The area that I used to represent in Parliament, which is now, after a reorganisation of the boundaries, represented by Gillian Martin, was where the “Book of Deer” came from nearly 1,000 years ago. The “Book of Deer” is a copy of the Bible that contains the oldest piece of written Gaelic. When the first attempts were made to work out who owned Scotland, the monks from Deer abbey went round writing down in Gaelic information in the margins of that Bible about who owned what. That is really quite interesting.

Some of the Gaelic that we are talking about in Aberdeenshire is not Scottish Gaelic. There is a town that is now known as New Pitsligo, which has the alternative name of Cyaak. That is actually Welsh, or Brythonic Gaelic. The linguistic traditions that we have are quite diverse.

My voice is a wee bit rusty today—for that, I touched on Gaelic, as I had a gargle of anCnoc, which is the whisky that is made nearest to me. It is the Gaelic name for the Knock, which is the hill behind the distillery.

I very much welcome the announcement of additional investment in Gaelic teaching in Glasgow and the opening of other facilities elsewhere. Thankfully, the 1616 act that Iain Gray referred to did not succeed, and Peter Peacock, our ex-colleague, was absolutely pivotal in moving Gaelic to another place and building on what had been done before. I give my absolute support to efforts to bring Gaelic to more people.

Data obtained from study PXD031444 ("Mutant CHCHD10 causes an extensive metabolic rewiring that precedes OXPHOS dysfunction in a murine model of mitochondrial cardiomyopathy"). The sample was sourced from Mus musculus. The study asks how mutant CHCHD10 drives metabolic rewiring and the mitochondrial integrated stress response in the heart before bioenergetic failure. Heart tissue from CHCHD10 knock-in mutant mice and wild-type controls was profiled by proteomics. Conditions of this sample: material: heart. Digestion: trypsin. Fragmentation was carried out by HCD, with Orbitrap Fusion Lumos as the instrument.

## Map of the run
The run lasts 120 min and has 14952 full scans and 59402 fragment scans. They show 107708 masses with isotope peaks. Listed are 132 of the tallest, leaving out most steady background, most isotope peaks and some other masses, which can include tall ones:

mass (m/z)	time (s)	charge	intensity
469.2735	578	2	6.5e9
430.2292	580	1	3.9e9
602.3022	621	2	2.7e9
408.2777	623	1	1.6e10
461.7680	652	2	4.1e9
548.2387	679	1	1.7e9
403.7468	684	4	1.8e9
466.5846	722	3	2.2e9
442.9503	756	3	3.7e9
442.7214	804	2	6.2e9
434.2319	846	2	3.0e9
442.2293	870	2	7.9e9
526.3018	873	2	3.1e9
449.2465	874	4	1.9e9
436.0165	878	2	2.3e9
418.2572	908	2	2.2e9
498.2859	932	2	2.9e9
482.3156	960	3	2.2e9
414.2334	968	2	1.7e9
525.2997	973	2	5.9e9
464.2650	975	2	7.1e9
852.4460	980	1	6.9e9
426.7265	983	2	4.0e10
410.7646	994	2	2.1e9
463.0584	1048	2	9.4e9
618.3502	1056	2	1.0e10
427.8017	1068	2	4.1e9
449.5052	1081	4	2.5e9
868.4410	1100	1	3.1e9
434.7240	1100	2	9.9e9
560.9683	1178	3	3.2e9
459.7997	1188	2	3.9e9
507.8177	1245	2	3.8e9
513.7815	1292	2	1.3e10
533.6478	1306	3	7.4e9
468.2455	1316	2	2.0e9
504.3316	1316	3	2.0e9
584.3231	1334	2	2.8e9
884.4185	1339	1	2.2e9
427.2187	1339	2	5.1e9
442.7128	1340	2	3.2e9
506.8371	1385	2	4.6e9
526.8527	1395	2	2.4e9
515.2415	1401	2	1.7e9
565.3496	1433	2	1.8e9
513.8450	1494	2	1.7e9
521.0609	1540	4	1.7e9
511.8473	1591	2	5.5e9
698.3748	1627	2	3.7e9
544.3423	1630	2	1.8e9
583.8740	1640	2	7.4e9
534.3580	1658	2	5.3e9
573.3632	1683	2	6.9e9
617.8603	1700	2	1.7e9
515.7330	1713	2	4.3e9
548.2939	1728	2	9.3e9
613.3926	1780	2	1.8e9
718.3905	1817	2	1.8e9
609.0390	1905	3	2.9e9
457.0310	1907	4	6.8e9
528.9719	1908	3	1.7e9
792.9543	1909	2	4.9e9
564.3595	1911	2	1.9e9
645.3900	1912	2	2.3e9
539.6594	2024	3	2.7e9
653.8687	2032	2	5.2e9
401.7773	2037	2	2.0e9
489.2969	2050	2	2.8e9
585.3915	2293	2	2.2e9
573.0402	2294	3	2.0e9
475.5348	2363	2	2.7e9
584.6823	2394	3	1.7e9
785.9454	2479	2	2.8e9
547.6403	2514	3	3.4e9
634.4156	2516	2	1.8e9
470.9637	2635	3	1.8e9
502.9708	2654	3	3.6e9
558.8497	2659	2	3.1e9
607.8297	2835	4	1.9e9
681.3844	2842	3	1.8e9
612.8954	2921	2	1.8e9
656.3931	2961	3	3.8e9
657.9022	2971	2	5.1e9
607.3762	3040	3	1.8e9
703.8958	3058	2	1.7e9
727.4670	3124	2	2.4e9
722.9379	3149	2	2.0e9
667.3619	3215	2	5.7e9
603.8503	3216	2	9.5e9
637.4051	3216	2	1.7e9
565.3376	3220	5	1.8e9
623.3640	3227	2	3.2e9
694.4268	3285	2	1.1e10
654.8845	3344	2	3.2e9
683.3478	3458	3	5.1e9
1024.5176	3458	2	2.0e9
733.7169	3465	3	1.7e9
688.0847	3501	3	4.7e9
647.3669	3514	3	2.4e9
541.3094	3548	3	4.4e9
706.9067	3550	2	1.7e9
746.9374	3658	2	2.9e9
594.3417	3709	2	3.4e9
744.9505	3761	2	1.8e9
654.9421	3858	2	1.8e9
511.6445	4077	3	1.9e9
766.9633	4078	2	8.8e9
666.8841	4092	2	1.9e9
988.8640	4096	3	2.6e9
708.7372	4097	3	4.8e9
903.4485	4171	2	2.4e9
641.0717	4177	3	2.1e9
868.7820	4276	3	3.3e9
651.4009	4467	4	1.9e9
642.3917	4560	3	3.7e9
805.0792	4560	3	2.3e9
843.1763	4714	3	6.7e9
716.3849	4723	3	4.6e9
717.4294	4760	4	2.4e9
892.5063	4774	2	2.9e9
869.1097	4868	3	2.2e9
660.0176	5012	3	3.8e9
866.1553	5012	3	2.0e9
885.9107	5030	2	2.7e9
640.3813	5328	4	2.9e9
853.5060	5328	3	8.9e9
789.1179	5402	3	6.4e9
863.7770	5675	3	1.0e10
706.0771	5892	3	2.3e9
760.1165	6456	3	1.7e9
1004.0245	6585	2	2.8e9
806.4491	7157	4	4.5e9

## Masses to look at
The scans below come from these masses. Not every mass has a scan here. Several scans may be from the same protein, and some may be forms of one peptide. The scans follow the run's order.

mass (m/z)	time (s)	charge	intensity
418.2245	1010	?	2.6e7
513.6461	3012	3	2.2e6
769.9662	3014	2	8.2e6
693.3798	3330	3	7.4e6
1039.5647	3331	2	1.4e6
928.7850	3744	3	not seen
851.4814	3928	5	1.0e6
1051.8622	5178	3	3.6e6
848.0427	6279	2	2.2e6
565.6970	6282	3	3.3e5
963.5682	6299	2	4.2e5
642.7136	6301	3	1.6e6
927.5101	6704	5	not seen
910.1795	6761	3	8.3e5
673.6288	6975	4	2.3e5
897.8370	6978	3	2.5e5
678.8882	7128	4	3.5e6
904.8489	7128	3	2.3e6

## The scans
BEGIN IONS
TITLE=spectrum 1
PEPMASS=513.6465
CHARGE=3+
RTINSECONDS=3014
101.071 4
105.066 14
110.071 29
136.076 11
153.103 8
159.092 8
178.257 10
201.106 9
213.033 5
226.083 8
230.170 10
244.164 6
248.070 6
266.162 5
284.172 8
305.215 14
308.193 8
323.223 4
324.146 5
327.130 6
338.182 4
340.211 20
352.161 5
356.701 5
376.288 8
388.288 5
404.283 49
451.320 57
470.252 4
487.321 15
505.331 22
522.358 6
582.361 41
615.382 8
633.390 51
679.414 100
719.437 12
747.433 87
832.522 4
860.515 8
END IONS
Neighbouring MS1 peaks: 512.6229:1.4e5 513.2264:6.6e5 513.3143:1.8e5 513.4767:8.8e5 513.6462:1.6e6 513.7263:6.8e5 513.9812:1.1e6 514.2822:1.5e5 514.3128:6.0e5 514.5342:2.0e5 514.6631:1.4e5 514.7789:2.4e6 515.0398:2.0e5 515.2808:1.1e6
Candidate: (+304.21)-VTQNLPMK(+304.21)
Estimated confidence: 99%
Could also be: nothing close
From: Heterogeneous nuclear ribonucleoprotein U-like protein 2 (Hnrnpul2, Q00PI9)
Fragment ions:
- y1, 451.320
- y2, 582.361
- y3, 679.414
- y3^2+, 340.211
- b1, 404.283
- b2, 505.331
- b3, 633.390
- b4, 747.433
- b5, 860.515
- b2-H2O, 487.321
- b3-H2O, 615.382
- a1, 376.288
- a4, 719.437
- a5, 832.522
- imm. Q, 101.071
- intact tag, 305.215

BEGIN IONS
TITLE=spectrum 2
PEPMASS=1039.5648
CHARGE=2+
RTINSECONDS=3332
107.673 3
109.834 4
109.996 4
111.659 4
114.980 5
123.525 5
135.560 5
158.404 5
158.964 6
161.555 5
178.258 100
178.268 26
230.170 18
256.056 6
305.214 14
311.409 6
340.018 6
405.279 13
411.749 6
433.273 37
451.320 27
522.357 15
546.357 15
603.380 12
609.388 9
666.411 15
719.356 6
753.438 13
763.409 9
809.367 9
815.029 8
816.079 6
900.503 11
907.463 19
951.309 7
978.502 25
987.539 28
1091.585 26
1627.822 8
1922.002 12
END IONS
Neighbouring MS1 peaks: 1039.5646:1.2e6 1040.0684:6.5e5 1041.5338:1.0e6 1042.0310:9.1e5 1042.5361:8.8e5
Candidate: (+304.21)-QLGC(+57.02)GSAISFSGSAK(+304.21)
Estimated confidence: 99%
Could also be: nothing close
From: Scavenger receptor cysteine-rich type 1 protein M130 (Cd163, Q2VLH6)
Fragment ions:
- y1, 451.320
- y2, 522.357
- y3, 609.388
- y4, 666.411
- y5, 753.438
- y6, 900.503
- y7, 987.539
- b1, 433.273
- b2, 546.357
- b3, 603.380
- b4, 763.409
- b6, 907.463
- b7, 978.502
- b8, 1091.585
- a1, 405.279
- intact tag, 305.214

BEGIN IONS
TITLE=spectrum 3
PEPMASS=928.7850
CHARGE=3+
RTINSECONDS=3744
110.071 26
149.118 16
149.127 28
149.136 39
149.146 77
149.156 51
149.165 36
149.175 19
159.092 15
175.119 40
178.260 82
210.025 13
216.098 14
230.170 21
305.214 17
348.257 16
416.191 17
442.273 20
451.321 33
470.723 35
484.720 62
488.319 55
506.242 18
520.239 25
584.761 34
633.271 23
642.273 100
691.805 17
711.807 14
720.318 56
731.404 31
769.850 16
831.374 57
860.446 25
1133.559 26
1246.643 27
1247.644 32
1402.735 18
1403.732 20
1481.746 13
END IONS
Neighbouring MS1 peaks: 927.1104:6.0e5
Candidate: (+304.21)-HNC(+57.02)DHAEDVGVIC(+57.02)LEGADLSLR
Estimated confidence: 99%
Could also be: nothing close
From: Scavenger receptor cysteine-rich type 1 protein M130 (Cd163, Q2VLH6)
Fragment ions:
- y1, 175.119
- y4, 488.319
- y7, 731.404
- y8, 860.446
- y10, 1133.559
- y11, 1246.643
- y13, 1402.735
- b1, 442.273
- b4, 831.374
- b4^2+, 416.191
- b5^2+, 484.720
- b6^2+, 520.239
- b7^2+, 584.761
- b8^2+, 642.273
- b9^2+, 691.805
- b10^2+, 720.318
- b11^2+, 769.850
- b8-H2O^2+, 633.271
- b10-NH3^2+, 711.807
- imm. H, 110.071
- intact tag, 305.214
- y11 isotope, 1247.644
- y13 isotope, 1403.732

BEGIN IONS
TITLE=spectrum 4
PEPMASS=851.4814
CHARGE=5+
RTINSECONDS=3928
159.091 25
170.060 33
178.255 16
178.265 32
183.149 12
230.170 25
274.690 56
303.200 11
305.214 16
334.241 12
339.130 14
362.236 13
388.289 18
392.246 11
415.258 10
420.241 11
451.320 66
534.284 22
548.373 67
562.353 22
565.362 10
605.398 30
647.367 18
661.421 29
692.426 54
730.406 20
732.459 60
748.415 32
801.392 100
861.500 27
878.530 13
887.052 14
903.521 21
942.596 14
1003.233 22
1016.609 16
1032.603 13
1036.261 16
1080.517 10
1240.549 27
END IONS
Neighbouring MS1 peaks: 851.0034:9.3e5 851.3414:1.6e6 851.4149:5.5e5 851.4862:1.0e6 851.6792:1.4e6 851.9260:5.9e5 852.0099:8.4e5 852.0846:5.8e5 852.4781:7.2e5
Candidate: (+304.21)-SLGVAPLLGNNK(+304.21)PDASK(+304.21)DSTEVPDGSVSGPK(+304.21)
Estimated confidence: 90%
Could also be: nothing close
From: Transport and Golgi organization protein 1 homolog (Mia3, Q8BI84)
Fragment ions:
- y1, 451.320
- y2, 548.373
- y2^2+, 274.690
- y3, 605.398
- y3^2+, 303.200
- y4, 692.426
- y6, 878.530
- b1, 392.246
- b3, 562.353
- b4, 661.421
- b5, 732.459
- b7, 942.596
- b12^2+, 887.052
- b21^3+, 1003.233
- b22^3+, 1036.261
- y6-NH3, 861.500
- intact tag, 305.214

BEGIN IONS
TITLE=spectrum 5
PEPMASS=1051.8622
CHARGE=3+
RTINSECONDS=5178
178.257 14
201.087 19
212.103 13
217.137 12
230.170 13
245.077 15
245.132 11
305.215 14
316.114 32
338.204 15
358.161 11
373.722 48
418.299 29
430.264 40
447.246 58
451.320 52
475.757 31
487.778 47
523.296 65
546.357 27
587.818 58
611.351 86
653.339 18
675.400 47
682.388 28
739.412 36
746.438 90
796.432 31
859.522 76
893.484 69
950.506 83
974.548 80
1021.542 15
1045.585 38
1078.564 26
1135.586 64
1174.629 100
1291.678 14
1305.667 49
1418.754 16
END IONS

I conclude with a very simple suggestion that might help and which we might consider doing. We have lots of geography and places with Gaelic names. We might start to help Anglophones with the pronunciation of Gaelic, because, as an Anglophone, it can be quite baffling to look at some Gaelic names. With a wee bit of help, we might learn how to pronounce Gaelic.

15:58

18 April 2018

S5M-11659 Historical Sexual Offences (Pardons and Disregards) (Scotland) Bill: Stage 1

The Deputy Presiding Officer (Linda Fabiani): The next item of business is a stage 1 debate on motion S5M-11659, in the name of Michael Matheson, on the Historical Sexual Offences (Pardons and Disregards) (Scotland) Bill.

14:47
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16:27

Stewart Stevenson (Banffshire and Buchan Coast) (SNP):

I am delighted to join the unanimous support in the chamber for the Historical Sexual Offences (Pardons and Disregards) (Scotland) Bill. I have come to it comparatively late, and my starting point, as it often is, is that I have read the bill. I want to make one or two observations that I hope will be seen as seeking to improve it.